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Interview with Randal Schwartz
How and when did you learn to program?
I taught myself very early on, at least 45 years ago. I'm still learning. :)
What editor do you use?
GNU Emacs! I download the latest release from the git development archive each morning and compile it to make sure it still works on OSX.
When and how have you been introduced to Perl?
I downloaded Perl 1 from the Usenet postings as it came by, since I was already a fan of Larry Wall from patch and rn. Played with it a bit, went back to using awk and sed. Perl 2, now that made all the difference... started rewriting everything in that and encouraging others to use it. And, for Perl 3, I wrote the Camel book with Larry (although he retitled Perl 3.xx as Perl 4 just as the book was released).
What are other programming languages you enjoy working with?
I'm pretty fluent in Smalltalk, having used it since 1983. I'm getting fluent in Dart, which may be my next language to get famous in after Perl.
What do you think is the most strongest Perl advantage?
As Larry Wall puts it, "the right blend of Manipulexity and Whipituptitude". In simpler terms, it makes the simple things easy, and the hard things possible. Most languages fail at one end of that or the other.
What do you think is the most important feature of the languages of the future?
Ability to solve the Tower of Hanoi. :) Just kidding.
What do you think about Perl's future?
Perl's future is doing mighty well. It was stalled a bit in the post-dot-com-boom era, but it has really picked up since then. Perl now has regular releases, more modern features, and increasingly more CPAN uploads year-over-year, meaning more projects are choosing Perl. It's perhaps a smaller slice of a bigger pie, but the pie is getting huge.
What is your favourite JAPH?
$Old_MacDonald = q#print #; $had_a_farm = (q-q:Just another Perl hacker,:-);
s/^/q[Sing it, boys and girls...],$Old_MacDonald.$had_a_farm/eieio;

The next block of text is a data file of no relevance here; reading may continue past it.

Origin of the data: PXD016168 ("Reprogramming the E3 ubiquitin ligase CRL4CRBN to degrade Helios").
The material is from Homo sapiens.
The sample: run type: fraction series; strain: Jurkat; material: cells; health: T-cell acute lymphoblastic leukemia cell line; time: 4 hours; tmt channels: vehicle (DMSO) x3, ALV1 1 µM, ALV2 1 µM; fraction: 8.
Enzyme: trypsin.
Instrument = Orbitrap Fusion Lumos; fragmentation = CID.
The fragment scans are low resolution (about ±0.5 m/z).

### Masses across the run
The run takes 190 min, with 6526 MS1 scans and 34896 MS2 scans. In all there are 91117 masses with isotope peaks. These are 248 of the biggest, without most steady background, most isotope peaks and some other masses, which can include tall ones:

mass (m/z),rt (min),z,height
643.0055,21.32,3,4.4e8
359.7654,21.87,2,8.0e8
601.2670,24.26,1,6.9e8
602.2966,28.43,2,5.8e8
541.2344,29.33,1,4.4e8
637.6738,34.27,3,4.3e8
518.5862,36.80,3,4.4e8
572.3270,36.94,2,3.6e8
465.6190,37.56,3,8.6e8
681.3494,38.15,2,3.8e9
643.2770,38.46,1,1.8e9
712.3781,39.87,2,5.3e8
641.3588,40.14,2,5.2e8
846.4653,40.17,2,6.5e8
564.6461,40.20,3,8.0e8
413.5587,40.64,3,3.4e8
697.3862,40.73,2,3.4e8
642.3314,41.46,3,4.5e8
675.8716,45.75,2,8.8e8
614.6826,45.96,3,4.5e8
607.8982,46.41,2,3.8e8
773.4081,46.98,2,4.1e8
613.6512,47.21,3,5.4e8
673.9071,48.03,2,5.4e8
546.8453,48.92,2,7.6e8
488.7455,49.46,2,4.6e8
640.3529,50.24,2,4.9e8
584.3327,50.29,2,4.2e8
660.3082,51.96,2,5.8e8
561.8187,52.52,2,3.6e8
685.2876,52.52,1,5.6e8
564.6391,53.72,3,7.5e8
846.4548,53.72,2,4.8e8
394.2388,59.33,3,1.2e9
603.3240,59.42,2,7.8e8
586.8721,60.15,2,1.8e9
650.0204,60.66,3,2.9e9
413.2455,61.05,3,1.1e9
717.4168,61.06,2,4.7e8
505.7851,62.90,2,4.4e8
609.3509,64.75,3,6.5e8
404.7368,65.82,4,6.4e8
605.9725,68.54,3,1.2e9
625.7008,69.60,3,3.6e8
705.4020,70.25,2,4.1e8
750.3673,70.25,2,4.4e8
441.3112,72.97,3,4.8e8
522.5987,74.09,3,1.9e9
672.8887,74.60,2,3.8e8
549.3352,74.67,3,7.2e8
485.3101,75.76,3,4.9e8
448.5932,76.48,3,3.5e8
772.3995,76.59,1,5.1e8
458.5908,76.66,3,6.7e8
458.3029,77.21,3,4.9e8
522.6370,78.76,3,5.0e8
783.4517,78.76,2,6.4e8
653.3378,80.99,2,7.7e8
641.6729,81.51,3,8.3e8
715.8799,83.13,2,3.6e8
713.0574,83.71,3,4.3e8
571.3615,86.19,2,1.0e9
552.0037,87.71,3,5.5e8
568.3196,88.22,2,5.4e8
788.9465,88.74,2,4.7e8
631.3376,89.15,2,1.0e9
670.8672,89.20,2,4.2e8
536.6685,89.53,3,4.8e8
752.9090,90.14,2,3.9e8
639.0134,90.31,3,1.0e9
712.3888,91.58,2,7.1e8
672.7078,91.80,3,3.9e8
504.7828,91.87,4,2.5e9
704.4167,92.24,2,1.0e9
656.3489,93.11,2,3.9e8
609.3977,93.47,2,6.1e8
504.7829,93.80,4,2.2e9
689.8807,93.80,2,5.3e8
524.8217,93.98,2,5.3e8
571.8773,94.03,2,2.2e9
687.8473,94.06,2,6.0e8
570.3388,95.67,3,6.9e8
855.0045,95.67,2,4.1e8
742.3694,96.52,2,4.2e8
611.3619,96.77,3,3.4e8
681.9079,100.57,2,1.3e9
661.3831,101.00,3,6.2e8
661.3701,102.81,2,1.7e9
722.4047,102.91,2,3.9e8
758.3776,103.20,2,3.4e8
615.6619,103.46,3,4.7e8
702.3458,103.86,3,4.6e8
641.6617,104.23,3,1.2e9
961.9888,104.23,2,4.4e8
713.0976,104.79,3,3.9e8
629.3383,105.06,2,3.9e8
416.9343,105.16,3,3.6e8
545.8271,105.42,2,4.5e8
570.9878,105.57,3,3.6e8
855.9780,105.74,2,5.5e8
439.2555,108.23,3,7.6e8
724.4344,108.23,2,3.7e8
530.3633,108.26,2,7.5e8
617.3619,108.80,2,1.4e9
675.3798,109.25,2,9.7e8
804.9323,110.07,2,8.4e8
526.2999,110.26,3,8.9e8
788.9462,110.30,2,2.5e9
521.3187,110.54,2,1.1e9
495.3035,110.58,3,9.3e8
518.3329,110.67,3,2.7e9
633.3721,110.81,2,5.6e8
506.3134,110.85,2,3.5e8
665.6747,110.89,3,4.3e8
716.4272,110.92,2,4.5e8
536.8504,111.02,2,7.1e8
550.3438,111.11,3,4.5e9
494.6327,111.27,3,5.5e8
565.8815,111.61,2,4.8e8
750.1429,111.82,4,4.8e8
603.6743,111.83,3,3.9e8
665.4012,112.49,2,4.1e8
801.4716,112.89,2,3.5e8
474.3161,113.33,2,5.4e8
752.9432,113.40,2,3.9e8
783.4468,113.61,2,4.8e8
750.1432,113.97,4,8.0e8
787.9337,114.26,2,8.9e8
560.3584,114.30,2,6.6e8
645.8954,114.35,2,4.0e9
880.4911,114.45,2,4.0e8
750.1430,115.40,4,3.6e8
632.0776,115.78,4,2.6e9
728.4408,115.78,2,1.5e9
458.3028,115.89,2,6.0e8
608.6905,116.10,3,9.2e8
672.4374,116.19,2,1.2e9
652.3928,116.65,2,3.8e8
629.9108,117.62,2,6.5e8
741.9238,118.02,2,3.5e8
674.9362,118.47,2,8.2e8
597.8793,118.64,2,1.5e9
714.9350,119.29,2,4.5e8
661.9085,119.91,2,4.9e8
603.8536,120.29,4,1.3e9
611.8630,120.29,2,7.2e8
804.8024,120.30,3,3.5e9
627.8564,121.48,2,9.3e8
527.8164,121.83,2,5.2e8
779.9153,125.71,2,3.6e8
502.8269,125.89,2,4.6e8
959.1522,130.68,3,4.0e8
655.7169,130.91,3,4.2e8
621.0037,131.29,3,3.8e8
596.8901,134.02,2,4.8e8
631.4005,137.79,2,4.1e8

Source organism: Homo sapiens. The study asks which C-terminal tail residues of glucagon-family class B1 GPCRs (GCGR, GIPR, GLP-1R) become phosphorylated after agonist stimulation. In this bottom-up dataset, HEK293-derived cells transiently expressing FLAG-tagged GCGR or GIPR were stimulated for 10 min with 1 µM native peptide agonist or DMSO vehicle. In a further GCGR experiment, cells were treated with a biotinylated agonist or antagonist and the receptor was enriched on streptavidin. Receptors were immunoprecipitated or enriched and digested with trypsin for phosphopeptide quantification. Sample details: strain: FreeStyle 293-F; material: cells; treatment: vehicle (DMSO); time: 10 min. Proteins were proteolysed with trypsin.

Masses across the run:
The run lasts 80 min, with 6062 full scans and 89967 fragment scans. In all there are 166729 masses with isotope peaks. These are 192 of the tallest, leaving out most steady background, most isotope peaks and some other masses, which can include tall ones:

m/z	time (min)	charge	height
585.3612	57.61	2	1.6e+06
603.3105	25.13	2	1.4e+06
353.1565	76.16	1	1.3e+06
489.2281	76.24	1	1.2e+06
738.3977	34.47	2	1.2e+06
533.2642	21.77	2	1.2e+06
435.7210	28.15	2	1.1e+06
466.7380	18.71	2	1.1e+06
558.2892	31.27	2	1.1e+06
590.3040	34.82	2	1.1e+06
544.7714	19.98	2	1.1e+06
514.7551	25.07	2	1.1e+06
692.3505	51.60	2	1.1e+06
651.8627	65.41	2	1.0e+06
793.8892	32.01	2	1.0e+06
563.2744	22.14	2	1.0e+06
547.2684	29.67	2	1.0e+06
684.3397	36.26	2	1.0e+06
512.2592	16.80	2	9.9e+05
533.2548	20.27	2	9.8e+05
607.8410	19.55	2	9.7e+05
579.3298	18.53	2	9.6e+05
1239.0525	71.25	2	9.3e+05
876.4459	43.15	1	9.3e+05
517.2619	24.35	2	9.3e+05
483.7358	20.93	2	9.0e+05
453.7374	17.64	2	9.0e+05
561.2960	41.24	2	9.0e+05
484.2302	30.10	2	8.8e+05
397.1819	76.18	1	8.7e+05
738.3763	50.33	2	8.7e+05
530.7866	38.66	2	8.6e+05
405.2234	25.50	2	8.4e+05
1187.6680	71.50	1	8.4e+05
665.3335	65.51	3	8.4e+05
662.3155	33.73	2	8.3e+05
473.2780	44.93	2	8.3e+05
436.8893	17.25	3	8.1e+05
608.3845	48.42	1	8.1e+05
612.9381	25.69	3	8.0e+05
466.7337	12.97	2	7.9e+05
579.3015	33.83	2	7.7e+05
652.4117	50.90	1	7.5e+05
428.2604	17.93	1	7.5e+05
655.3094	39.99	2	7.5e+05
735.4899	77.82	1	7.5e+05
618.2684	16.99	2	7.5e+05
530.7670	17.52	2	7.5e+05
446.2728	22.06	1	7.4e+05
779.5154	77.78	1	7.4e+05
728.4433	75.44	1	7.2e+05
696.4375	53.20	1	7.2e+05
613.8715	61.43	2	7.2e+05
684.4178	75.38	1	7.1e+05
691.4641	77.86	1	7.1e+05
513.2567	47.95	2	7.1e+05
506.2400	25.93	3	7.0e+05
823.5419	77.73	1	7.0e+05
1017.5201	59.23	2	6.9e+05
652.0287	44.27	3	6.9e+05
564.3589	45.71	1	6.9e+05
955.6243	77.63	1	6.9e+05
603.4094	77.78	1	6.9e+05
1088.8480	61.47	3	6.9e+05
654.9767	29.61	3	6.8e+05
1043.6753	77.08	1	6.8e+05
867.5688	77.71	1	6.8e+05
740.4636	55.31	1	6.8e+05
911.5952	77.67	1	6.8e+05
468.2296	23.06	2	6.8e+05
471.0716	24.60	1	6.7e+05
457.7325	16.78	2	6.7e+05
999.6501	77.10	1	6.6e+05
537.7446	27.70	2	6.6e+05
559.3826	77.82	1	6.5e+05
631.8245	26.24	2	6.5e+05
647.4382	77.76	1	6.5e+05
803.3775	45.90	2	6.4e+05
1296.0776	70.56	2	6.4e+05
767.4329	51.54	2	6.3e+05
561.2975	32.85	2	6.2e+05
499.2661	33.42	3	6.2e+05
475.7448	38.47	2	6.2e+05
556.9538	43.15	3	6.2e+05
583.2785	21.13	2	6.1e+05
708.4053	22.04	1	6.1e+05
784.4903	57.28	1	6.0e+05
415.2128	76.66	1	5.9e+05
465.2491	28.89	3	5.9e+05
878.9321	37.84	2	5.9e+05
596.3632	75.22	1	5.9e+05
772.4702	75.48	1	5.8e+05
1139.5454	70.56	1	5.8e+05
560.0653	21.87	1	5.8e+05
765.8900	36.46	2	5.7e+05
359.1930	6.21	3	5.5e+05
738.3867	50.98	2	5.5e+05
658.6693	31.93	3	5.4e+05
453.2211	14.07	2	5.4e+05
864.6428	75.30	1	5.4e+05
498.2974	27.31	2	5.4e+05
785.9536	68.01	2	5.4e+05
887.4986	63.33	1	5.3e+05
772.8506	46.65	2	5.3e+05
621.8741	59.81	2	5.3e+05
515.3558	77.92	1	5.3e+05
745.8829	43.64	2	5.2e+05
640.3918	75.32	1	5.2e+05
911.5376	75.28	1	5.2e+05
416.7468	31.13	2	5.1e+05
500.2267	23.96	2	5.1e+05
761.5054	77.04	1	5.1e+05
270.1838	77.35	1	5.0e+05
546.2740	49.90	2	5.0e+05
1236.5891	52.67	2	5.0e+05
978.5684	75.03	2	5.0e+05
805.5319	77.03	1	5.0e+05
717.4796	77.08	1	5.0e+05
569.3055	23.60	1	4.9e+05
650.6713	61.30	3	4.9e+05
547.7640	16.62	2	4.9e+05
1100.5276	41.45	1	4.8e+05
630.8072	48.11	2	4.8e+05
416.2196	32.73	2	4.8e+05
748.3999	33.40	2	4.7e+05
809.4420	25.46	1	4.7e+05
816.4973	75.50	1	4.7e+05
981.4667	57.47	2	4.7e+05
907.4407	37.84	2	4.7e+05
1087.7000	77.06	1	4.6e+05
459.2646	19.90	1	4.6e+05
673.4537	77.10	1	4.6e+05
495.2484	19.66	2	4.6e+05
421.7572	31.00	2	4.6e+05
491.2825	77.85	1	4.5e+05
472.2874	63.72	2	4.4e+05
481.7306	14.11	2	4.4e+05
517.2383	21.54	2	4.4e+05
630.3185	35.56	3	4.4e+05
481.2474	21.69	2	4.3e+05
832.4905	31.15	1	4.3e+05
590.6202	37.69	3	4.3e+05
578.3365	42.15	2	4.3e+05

How did you get involved into FLOSS Weekly?
I met Leo Laporte on an InSightCruise (back then called "Geek Cruises"). We became friends and he gave me advice on how to start my "GeekCruisesNewses" podcast, which I ran for about 150 episodes. He was a guest on one of my early shows, and after we were done taping, we chatted about how he and Chris DiBona were starting this "open source" podcast. I suggested myself as a guest, and ended up on Episode 9 of FLOSS Weekly. After 17 episodes, Chris got busy (his wife had had a baby... it happens), and Leo put the show on hold. I asked Leo why the show had stopped, and he explained and said that he was looking for a new co-host. I volunteered, and took over as co-host for the next 100 shows or so. Leo started taking on more podcasts, and confident that I could be the show-runner and host, gave me the opportunity to go solo. I now have a rotating panel of co-hosts, and when I'm unable to host a show, two members of the panel take over the roles of host and co-host.
Does Perl consulting still have a broad market?
It's paying my bills. :)
Should we encourage young people to learn Perl right now?
Yes. There's a shortage of Perl programmers right now. I can recommend a couple of good books if they want to get started. :)
Questions from our readers
Do you write any Perl code right now?
I have Perl code open in the other window of this editor at this very moment. Yes, I write Perl code nearly every day.
What do you think about the current state of Perl?
I'm happy it came back from the post-boom-crash. I was starting to wonder what I would do next in the mid 2000's.
What's your opinion on Perl 6?
In some ways, I'm very happy it is happening. In others, I'm annoyed, because the early effort on Perl 6 could have been applied to Perl 5 to get us where we are now about five years earlier. (I'm probably wrong on that, but it's just a personal gripe.)
I want a language that has the features of Perl 6, especially the grammars, infinite lists, and all the other good stuff I'm seeing. But, I'm torn as a service provider about when I should start investing in developing talent (in myself and recruiting others) to provide consulting, training, and writing about Perl 6.
What are you thoughts on Modern Perl?
With no disrespect to Chromatic, I'm really just not following all that.
Leaving aside your famous transform, what do you like the most from your Perl discoveries?
I think it was when I discovered (and repeatedly re-proved) that any non-trivial Perl cannot be parsed statically, at least not without having a Perl execution engine available during the parsing. And thus, Perl is relatively unique in that space. (For more details, see my posting at http://www.perlmonks.org/?node_id=44722.)
Interviewed by Viacheslav Tykhanovskyi (vti)